O2S

CH3

N

H3CO N

N OR3

N

R1, R2, R3 = Benzoate O

N

15

OR2 R1

R = 4(5)-imidazolylmethyl 16

OMe OMe

OH HN N

R

N

N

MeO

OMe

Cl N+

CN

O

N 17

18

H3COC

OH

COOEt

NH

H3CO

NH

H2N

N

N O

H3CO

N

CH3

H2N

N

OH HN 9

OCH3

(CH2)6NEt2 10

OCH3 NHPh

HN

)23C)2N N(CH3(H

O

N 11

N

CH3

N 12

CH2NH(CH2)2NH2

N CH2NH(CH2)2NH2 13

O

CH3

COOH

(CH2)3NR1R2

N

N

CH3

CH3 R1, R2 = Ethyl, isopropyl, pyrrolidinyl, piperidinyl 14

Dalla Via et al. synthesized 1-[4-(3H-pyrrolo[3,2f]quinolin-9-ylamino)-phenyl]-ethanone hydrochloride (Structure 19) it showed high antiproliferative activity by forming an intercalative complex with DNA and inhibiting DNA topoisomerase II and by blocking the cell cycle in G2/M phase [22]. In-vitro antiproliferative activity 8 Baylis– Hillman adducts and their derivatives against a panel of humor tumor cell lines was studied by Luciana K. Kohn et al. [23] and quinoline–phthalide (Structure 20) derivative exhib-

19

N 20

O

Antimycobacterial Activity Tuberculosis (TB) has become a global health problem because of lack of proper therapeutic agents for its remedy. There is another serious and alarming problem due to the resurgence of TB especially for the synergy with global human immunodeficiency virus (HIV) and the emergence of multi-drug-resistant (MDR) strains. Thus, there is an urgent need for developing new anti-tubercular drugs which will effectively kill MDR strains, less toxic, shortened duration of therapy, rapid mycobactericidal mechanism of action in the intracellular environment. In this direction various quinoline containing molecules have been synthesized tested for anti-TB activity all over the world. D. Sriram et al. [25] synthesized 48 novel 6nitroquinolone-3-carboxylic acids derivatives and compound (Structure 22) having R = (4-((benzo[d][1,3]dioxol-5-yl)methyll)piperazin-1-yl) was found to be the most active compound in vitro with MIC of 0.08 and 0.16 μM against MTB and MDR-TB, respectively. They also extend their work to synthesized various 2-(sub)-3-fluoro/nitro-5, 12-dihydro-5oxobenzothiazolo[3,2-a]quinoline-6-carboxylic acid and evaluated for in-vitro against Mycobacterium tuberculosis H37Rv (MTB), multi-drug resistant Mycobacterium tuberculosis (MDR-TB), and Mycobacterium smegmatis (MC2).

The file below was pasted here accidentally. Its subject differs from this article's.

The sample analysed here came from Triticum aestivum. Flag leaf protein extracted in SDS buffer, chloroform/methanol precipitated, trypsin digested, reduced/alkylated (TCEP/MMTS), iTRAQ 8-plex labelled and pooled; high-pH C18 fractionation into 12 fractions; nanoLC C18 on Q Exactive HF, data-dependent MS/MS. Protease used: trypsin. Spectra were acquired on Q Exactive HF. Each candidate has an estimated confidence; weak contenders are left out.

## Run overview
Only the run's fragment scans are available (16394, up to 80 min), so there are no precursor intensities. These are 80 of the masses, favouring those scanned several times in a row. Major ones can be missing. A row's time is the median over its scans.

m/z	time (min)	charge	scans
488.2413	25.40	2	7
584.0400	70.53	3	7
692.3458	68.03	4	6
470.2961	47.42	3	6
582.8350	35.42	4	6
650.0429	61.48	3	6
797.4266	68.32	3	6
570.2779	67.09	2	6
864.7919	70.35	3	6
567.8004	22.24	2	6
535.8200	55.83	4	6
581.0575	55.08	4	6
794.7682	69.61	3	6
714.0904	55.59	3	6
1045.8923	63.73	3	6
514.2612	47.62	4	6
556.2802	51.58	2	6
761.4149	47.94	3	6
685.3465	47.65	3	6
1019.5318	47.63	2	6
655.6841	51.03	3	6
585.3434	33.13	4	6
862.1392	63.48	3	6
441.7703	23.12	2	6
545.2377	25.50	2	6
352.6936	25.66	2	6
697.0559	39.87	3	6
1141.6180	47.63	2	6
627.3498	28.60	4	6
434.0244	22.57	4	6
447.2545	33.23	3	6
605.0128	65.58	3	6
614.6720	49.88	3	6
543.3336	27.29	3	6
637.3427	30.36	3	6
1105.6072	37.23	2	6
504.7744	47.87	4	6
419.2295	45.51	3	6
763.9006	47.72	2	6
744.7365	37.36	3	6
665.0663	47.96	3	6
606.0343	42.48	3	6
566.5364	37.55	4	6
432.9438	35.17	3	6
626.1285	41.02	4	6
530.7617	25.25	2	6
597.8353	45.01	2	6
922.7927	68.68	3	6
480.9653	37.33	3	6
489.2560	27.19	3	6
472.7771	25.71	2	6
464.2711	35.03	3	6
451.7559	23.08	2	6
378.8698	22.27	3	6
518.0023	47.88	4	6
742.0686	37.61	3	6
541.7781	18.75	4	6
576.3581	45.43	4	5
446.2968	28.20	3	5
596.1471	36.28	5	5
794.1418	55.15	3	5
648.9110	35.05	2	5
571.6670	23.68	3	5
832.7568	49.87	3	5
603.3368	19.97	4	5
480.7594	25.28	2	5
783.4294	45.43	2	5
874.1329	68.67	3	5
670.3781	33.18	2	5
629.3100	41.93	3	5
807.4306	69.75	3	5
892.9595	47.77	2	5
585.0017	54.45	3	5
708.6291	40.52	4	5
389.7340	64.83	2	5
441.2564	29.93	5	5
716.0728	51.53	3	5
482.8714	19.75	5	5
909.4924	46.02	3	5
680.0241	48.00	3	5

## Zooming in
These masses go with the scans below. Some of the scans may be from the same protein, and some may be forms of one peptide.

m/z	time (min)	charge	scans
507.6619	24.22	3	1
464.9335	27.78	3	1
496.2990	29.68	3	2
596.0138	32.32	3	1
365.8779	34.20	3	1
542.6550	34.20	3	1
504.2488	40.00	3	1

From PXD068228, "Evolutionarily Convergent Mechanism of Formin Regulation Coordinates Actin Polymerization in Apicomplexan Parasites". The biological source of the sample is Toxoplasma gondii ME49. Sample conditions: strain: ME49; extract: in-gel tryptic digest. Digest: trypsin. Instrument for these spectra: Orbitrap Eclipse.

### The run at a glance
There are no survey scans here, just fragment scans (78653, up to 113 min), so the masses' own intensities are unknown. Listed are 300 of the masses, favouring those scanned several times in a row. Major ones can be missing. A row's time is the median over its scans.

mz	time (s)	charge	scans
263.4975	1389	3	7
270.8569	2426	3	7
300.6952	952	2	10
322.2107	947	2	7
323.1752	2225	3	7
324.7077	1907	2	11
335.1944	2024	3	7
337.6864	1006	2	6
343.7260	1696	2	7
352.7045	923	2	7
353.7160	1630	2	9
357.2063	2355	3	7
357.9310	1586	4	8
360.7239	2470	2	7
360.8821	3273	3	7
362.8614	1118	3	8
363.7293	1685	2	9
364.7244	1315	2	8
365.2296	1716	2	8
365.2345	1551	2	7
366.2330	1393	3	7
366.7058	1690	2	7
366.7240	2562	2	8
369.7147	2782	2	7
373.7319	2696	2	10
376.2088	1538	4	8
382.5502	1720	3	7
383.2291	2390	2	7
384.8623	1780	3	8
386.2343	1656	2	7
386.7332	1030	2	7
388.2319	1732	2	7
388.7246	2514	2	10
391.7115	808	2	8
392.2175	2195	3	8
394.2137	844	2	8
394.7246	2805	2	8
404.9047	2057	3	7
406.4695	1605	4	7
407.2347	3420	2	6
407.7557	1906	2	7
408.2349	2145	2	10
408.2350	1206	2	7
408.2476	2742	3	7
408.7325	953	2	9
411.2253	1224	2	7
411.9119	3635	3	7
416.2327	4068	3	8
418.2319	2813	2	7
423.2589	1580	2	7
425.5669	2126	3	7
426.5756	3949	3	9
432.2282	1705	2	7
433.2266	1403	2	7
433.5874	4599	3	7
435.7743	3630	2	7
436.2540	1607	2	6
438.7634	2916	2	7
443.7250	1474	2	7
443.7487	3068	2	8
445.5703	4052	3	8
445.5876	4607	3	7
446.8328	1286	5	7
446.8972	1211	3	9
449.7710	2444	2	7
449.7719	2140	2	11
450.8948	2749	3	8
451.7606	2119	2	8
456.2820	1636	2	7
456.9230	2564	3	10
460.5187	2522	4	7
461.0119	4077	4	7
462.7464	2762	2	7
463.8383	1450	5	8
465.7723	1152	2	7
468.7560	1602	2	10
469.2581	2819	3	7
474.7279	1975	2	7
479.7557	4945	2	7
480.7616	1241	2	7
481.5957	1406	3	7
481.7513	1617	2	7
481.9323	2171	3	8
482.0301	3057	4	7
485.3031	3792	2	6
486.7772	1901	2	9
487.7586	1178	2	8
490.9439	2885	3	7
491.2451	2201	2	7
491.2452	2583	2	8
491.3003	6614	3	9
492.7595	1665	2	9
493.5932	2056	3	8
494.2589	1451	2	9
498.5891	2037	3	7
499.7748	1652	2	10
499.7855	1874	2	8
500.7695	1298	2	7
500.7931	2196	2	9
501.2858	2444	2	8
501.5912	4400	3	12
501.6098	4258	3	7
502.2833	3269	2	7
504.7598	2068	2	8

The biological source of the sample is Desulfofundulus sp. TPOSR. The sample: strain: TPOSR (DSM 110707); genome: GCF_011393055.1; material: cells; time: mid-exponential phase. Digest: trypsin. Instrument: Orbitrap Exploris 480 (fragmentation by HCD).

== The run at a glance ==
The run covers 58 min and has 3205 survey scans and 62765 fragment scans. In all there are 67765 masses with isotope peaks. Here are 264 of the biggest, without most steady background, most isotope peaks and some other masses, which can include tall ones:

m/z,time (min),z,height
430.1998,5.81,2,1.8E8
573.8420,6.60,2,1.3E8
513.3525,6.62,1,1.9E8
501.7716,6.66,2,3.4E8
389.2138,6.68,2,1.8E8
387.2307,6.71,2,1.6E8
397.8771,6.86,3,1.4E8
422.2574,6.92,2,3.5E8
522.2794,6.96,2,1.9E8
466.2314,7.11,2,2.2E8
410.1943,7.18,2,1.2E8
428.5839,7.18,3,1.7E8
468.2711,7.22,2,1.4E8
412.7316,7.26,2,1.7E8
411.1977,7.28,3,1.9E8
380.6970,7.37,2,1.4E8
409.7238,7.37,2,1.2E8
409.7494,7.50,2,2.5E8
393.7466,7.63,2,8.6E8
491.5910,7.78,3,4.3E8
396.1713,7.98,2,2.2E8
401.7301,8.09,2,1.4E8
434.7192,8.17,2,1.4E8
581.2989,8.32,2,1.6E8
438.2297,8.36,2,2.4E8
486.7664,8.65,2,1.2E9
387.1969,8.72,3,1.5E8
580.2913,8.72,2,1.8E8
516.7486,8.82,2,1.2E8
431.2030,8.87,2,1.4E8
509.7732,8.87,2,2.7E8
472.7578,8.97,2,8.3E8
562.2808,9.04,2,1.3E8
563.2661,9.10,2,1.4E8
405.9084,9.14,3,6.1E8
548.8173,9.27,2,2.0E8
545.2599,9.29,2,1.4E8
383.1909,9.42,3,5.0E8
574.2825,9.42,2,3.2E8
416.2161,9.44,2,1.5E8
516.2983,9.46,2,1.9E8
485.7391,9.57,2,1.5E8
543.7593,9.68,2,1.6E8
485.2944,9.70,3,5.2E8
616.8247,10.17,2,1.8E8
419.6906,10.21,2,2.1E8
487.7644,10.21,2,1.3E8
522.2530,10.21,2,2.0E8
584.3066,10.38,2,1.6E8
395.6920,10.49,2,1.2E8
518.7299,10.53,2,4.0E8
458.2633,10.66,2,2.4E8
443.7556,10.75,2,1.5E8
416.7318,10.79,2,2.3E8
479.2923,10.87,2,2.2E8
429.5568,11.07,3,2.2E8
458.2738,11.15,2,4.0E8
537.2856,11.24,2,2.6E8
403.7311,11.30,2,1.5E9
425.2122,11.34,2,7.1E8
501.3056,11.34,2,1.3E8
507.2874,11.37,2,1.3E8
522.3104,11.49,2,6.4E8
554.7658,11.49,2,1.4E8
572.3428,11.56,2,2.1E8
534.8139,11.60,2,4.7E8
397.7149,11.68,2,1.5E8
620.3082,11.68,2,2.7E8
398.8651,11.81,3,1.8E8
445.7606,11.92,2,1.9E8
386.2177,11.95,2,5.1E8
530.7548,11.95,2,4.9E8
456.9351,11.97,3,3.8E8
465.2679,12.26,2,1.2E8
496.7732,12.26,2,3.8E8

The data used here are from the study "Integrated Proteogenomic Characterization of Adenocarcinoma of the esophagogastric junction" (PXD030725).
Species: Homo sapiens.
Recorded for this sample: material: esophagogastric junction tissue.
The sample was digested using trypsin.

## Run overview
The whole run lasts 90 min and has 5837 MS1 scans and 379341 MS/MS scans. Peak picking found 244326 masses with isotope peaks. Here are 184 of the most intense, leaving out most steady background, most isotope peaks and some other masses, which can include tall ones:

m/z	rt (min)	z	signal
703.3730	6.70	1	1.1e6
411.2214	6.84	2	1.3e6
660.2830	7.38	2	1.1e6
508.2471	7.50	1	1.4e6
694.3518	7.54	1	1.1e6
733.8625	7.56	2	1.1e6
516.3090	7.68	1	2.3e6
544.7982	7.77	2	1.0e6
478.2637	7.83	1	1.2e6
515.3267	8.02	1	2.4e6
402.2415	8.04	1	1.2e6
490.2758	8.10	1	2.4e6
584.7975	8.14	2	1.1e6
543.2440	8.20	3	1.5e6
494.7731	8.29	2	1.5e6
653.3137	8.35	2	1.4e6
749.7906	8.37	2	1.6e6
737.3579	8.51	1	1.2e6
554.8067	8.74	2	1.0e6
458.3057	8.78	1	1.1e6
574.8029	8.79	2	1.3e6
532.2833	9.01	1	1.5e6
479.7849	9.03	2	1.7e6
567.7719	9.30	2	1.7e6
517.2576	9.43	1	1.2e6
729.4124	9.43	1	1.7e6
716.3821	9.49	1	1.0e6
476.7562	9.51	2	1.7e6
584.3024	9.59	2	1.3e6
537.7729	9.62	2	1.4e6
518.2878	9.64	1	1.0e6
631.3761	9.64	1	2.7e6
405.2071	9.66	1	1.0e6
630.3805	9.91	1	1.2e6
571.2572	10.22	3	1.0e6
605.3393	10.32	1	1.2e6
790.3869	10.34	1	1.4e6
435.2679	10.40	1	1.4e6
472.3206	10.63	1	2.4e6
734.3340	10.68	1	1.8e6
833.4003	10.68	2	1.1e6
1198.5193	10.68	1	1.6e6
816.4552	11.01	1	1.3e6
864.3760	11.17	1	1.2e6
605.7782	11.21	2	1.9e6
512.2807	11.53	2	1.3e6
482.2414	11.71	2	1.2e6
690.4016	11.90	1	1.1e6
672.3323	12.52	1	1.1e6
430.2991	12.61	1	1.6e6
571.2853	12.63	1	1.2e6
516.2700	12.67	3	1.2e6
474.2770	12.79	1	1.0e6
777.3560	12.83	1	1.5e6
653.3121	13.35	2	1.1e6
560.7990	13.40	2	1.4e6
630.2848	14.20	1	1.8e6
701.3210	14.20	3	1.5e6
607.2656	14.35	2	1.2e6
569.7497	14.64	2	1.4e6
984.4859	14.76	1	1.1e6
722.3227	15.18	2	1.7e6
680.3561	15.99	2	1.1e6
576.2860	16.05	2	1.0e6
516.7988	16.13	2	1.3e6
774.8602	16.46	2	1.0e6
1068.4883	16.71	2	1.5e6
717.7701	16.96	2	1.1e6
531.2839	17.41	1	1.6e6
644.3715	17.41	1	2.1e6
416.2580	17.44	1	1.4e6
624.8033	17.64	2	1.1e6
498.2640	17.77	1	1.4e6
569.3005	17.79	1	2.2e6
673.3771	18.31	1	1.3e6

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Compound (Structure 23) bearing R1=2-(3-(diethyl carbamoyl)piperidin-1-yl)-) was found to be the most active compound with MIC of 0.18 and 0.08 μM against MTB and MTR-TB [26]. 3D-QSAR analysis has been employed by Rahul Jain and co-worker to understand the relationship between structure and anti-TB activity. They developed new 4(adamantan-1-yl)-2-substituted quinolines derivatives (Structure 24) the most potent analog of the series produced 99% inhibition at 1.00 μg/mL against drug-sensitive strain, and MIC of 3.125 μg/mL against isoniazid-resistant TB strain [27].

Kumar et al.

activity, derivatives exhibit moderate antibacterial activity [32].

N

N

N

N